Between them, these early pioneers (George Albert Smith, RW Paul, Georges Melies, Edwin S. Porter (and others) invented most of the basic grammar and syntax of the motion picture, including: the close-up, the double-exposure, stop motion, elapsed time, hand-colouring, editing shots into sequences, parallel action, titles and inter-titles, prosthetic make-up, and much more that would become the major art and entertainment form of the 20th Century.

Raoul Grimoin-Sanson: Cineorama 1900ImageRaoul Gromoin-Sanson: The Cineorama (1900)

The Paris World Exposition in 1900 was the launchpad for a number of innovations and continued an artistic obsession which re-occurs throughout the history of media developments from Greek Theatre, through Wagnerian Opera, Victorian Dioramas and the Ballets Russes, – it was the interest in making immersive multimedia experiences. Wagner christened this the Gesampkunstwerk or ‘Composite Art Work’. Gromoin-Sansen’s fabulous Cineorama was shown at the Paris Exposition and was a brave attempt to create a 360-degree simulation of a balloon flight over Paris, using 10 synchronised 70mm projectors…

Lumiere: Photorama 1900-1902

The Lumiere Bros also exhibited in 1900 – their Photorama was another sophisticated attempt to create a photographically mediated ‘immersive’ experience for the audience… this was to become a recurring motif in new media art…


Autochrome colour Photography 1903 Autochrome – subtle, painterly, impressionist colour in a photograph

During this same period, the Lumiere Brothers were experimenting with a colour photography technique that they called Autochrome (patented in 1903). This produced beautiful, soft-coloured images, the soft colour coming from the microscopic potato-starch partlcles that had been dyed with three primary colours – red-orange, green and blue-violet, then randomly mixed onto a paper substrate, coated with a lamp black background, then covered with a pan-chromatic photo-sensitive solution. 


These 3 additive primary colours had been specified in the Young-Helmholtz-Maxwell Theory of Trichromatic Vision in 1861 – which analysed the light-sensitive rods and cones in the eye, and determined that they were sensitive to red, green and blue and that all other colours were made by mixing RGB values.


Clerk Maxwell’s theory of colour vision sparked a number of innovations – the Autochrome Process was one, Pointillist (post-Impressionist) painting another, and the third was a commercial printing technique for printing full-colour images by breaking the image down into dots of the primary colours:


close-up of a pointillist painting (Seurat 1884)


trichromatic colour printing (enlarged to show colour dots ) – from 1892

Edward Steichen: Autochrome c1904
Claude Renoir: Baigneuse 1888
Renoir and the impressionists began to explore the the nature of vision in the light of the Young-Helmhotltz-Maxwell theory of colour vision, often using a pointillist brush-mark – dots of pure colour – to create their subtle paintings. So trichromatic printing, the Autochrome colour photograph, and the pointillist painting shared some features in common, all being derived from the same theory.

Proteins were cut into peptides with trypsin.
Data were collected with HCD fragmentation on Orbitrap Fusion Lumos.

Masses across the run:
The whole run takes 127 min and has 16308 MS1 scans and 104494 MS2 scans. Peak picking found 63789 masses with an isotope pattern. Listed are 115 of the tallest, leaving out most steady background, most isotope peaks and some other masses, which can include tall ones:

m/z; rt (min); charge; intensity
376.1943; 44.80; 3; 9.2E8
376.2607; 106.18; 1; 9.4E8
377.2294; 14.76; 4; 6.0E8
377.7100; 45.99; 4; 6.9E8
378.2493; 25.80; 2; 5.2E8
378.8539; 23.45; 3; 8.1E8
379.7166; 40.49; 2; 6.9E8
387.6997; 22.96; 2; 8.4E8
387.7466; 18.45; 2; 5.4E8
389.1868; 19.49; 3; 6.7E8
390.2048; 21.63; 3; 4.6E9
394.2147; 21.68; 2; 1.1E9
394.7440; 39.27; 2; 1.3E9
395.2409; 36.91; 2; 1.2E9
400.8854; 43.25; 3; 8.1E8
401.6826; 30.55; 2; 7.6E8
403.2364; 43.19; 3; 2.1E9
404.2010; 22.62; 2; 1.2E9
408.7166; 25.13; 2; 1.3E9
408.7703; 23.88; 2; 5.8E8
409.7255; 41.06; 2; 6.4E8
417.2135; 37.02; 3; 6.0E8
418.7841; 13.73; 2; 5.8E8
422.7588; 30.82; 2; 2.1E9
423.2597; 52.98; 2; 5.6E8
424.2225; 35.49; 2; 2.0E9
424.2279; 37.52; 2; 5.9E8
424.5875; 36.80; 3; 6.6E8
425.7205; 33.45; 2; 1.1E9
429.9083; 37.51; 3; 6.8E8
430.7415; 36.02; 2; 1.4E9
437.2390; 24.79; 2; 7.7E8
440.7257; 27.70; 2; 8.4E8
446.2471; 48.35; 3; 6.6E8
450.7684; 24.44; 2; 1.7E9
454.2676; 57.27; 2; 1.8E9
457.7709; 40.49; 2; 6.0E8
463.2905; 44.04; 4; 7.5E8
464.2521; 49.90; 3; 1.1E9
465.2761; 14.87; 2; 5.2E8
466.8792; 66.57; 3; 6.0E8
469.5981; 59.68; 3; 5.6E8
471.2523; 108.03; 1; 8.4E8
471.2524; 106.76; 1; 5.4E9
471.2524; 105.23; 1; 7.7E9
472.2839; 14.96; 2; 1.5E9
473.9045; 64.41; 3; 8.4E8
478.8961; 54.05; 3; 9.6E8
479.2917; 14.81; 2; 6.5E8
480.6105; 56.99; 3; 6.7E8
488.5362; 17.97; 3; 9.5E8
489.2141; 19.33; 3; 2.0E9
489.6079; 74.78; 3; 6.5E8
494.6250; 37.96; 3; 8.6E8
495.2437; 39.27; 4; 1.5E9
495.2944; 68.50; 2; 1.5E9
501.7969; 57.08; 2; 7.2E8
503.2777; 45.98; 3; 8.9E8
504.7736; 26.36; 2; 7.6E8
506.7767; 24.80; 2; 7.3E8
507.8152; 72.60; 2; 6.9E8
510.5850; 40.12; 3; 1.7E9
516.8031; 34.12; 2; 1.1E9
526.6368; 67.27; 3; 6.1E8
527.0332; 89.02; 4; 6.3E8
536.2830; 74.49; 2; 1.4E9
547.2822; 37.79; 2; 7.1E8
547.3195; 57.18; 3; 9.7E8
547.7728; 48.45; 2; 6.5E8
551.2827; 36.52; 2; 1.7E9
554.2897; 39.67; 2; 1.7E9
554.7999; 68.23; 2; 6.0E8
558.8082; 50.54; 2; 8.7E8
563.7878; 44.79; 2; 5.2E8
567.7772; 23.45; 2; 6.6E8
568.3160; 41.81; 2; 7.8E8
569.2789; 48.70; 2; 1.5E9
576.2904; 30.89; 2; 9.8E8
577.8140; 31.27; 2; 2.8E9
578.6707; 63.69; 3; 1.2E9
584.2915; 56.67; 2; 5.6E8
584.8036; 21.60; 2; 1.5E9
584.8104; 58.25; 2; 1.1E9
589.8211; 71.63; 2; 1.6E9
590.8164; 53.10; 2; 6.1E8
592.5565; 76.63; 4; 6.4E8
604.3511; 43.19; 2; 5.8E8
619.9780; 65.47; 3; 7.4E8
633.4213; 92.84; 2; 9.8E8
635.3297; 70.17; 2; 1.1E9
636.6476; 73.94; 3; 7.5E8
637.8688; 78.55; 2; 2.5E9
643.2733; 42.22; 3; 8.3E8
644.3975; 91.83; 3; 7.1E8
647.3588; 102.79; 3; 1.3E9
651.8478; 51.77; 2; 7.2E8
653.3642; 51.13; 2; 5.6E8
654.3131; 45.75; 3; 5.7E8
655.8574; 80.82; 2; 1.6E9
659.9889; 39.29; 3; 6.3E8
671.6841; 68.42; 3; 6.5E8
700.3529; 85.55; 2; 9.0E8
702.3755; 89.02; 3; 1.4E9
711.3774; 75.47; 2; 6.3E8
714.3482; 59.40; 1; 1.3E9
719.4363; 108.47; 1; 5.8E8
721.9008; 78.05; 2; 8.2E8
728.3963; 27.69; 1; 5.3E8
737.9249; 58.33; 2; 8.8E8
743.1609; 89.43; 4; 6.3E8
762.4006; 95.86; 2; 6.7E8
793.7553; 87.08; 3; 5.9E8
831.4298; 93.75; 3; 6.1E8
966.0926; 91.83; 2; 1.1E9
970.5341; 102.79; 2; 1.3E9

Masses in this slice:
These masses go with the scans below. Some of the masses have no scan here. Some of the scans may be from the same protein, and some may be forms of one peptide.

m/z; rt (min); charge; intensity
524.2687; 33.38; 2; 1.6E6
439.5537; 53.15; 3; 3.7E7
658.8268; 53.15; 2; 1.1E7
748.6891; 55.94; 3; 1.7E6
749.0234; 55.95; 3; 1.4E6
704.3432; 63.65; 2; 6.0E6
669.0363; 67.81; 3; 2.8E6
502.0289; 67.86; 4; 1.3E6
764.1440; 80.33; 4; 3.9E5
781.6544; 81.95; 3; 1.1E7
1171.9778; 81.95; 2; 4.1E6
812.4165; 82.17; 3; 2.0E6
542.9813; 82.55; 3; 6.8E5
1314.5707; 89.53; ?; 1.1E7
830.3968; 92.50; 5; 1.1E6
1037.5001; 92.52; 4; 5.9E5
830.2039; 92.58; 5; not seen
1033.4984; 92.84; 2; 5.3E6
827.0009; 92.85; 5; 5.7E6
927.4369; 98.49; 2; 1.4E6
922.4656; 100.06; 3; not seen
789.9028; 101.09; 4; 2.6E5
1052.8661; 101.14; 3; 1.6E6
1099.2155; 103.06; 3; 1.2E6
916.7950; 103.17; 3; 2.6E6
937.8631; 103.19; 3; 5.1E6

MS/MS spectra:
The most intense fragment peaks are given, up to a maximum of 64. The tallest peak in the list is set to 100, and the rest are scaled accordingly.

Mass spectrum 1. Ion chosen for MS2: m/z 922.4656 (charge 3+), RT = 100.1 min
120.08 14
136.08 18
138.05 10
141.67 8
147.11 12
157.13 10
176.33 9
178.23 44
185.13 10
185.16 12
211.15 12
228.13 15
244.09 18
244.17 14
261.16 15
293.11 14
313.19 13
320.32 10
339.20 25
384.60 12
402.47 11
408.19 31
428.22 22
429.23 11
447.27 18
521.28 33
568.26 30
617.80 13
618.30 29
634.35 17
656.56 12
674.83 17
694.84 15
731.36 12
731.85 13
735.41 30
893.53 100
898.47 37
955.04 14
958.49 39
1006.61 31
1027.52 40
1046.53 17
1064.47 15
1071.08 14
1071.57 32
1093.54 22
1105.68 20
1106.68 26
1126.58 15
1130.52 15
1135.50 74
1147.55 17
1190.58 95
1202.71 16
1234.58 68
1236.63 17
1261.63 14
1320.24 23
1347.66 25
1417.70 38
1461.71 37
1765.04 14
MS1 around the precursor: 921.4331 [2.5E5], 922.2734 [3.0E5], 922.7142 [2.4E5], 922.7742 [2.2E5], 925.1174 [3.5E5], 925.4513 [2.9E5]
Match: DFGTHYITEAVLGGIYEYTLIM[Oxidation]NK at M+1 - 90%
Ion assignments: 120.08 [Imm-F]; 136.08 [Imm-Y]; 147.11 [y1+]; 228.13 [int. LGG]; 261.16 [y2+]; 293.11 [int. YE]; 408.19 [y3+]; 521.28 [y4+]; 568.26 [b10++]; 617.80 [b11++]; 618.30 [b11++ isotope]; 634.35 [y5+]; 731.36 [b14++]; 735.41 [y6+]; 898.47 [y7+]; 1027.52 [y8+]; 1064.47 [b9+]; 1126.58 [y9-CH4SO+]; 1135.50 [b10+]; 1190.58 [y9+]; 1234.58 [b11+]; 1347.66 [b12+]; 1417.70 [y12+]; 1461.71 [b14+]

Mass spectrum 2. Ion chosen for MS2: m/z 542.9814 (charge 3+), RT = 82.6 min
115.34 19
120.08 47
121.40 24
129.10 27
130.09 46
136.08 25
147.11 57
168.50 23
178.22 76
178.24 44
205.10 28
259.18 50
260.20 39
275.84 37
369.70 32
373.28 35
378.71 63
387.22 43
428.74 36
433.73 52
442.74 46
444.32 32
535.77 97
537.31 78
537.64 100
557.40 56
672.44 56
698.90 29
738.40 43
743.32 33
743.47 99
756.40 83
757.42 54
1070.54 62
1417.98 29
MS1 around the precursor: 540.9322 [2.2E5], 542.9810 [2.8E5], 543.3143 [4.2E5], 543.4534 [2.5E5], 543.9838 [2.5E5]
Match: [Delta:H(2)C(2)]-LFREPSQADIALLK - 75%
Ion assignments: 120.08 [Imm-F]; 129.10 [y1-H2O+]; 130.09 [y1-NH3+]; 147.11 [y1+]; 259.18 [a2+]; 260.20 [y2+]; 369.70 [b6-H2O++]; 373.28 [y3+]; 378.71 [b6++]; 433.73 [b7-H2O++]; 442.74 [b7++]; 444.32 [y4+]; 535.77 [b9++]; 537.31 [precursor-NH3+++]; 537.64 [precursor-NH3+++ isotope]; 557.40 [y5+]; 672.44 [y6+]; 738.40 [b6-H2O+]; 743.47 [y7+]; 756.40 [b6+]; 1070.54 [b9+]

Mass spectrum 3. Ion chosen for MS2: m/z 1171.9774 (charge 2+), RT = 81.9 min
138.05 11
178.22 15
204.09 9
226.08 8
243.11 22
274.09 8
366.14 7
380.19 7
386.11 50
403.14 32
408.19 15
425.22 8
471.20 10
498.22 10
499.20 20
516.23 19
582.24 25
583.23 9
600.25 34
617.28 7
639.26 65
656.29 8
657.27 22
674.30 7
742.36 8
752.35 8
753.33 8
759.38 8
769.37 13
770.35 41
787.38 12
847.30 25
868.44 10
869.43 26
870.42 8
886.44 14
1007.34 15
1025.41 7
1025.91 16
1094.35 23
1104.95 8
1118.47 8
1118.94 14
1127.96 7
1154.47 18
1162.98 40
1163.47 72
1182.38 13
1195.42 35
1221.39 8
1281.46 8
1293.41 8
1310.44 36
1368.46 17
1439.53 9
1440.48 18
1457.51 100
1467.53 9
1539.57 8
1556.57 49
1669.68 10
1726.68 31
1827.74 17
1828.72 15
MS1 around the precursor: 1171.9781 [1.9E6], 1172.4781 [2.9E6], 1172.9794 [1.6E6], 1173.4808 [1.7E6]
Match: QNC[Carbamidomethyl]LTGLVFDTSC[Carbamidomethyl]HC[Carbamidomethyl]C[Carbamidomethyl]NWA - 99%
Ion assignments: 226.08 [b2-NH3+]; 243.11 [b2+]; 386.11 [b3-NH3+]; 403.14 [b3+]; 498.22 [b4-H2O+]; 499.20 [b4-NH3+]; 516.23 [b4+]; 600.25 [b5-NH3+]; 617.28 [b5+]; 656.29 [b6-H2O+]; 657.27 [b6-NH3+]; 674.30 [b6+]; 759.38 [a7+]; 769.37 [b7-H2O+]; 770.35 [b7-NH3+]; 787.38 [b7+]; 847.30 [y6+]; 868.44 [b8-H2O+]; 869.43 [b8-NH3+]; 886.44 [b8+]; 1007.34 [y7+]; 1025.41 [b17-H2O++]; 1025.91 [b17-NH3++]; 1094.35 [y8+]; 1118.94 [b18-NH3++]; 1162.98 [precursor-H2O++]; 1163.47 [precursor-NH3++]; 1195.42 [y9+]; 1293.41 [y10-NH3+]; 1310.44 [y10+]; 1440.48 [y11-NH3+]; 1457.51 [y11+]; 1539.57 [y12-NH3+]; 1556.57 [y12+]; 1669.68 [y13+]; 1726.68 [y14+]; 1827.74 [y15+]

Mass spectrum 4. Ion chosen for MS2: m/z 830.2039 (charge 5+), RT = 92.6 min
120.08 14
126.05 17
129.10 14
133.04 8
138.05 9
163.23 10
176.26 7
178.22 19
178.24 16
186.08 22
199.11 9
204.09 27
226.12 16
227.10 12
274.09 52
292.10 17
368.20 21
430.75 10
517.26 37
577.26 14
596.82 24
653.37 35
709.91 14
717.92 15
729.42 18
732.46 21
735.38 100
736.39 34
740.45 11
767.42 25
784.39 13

Stereo-Autochrome c1900
Stereo viewers had been invented by Charles Wheatstone in the 1850s, and a spate of stereo cameras became available soon after. When Kodak launched its Stereo Brownie camera around 1904, stereo photography became widespread. The brilliant photographer Jacques Henri Lartigue made most of his early work in the stereo format.
Charles Wheatstone (who had previously invented a telegraph system) proposed his theory of stereo vision in 1838. By 1851, stereo-cameras and viewers like this one were available.
Thomas Sutton (for James Clerk Maxwell) the ‘first’ colour photograph 1861

By exposing a panchromatic plate through three colour filters (RGB of course), Maxwell was able to create a colour scene (the tartan ribbon):

“The first color photograph made according to Maxwell’s prescription, a set of three monochrome “color separations“, was taken by Thomas Sutton in 1861 for use in illustrating a lecture on color by Maxwell, where it was shown in color by the triple projection method. The test subject was a bow made of ribbon with stripes of various colors, apparently including red and green. During the lecture, which was about physics and physiology, not photography, Maxwell commented on the inadequacy of the results and the need for a photographic material more sensitive to red and green light. A century later, historians were mystified by the reproduction of any red at all, because the photographic process used by Sutton was for all practical purposes totally insensitive to red light and only marginally sensitive to green. In 1961, researchers found that many red dyes also reflect ultraviolet light, coincidentally transmitted by Sutton’s red filter, and surmised that the three images were probably due to ultra-violet, blue-green and blue wavelengths, rather than to red, green and blue.[2]

Maxwell’s 1855 suggestion and this seriously defective 1861 demonstration appear to have been quickly and completely forgotten until being brought to light again in the 1890s. In the intervening decades, the basic concept was independently re-invented by several people.” (wikipedia)

Mutoscope: flick-book tableaux vivants



One Comment

  1. Reblogged this on blog it and commented:
    Something to read again..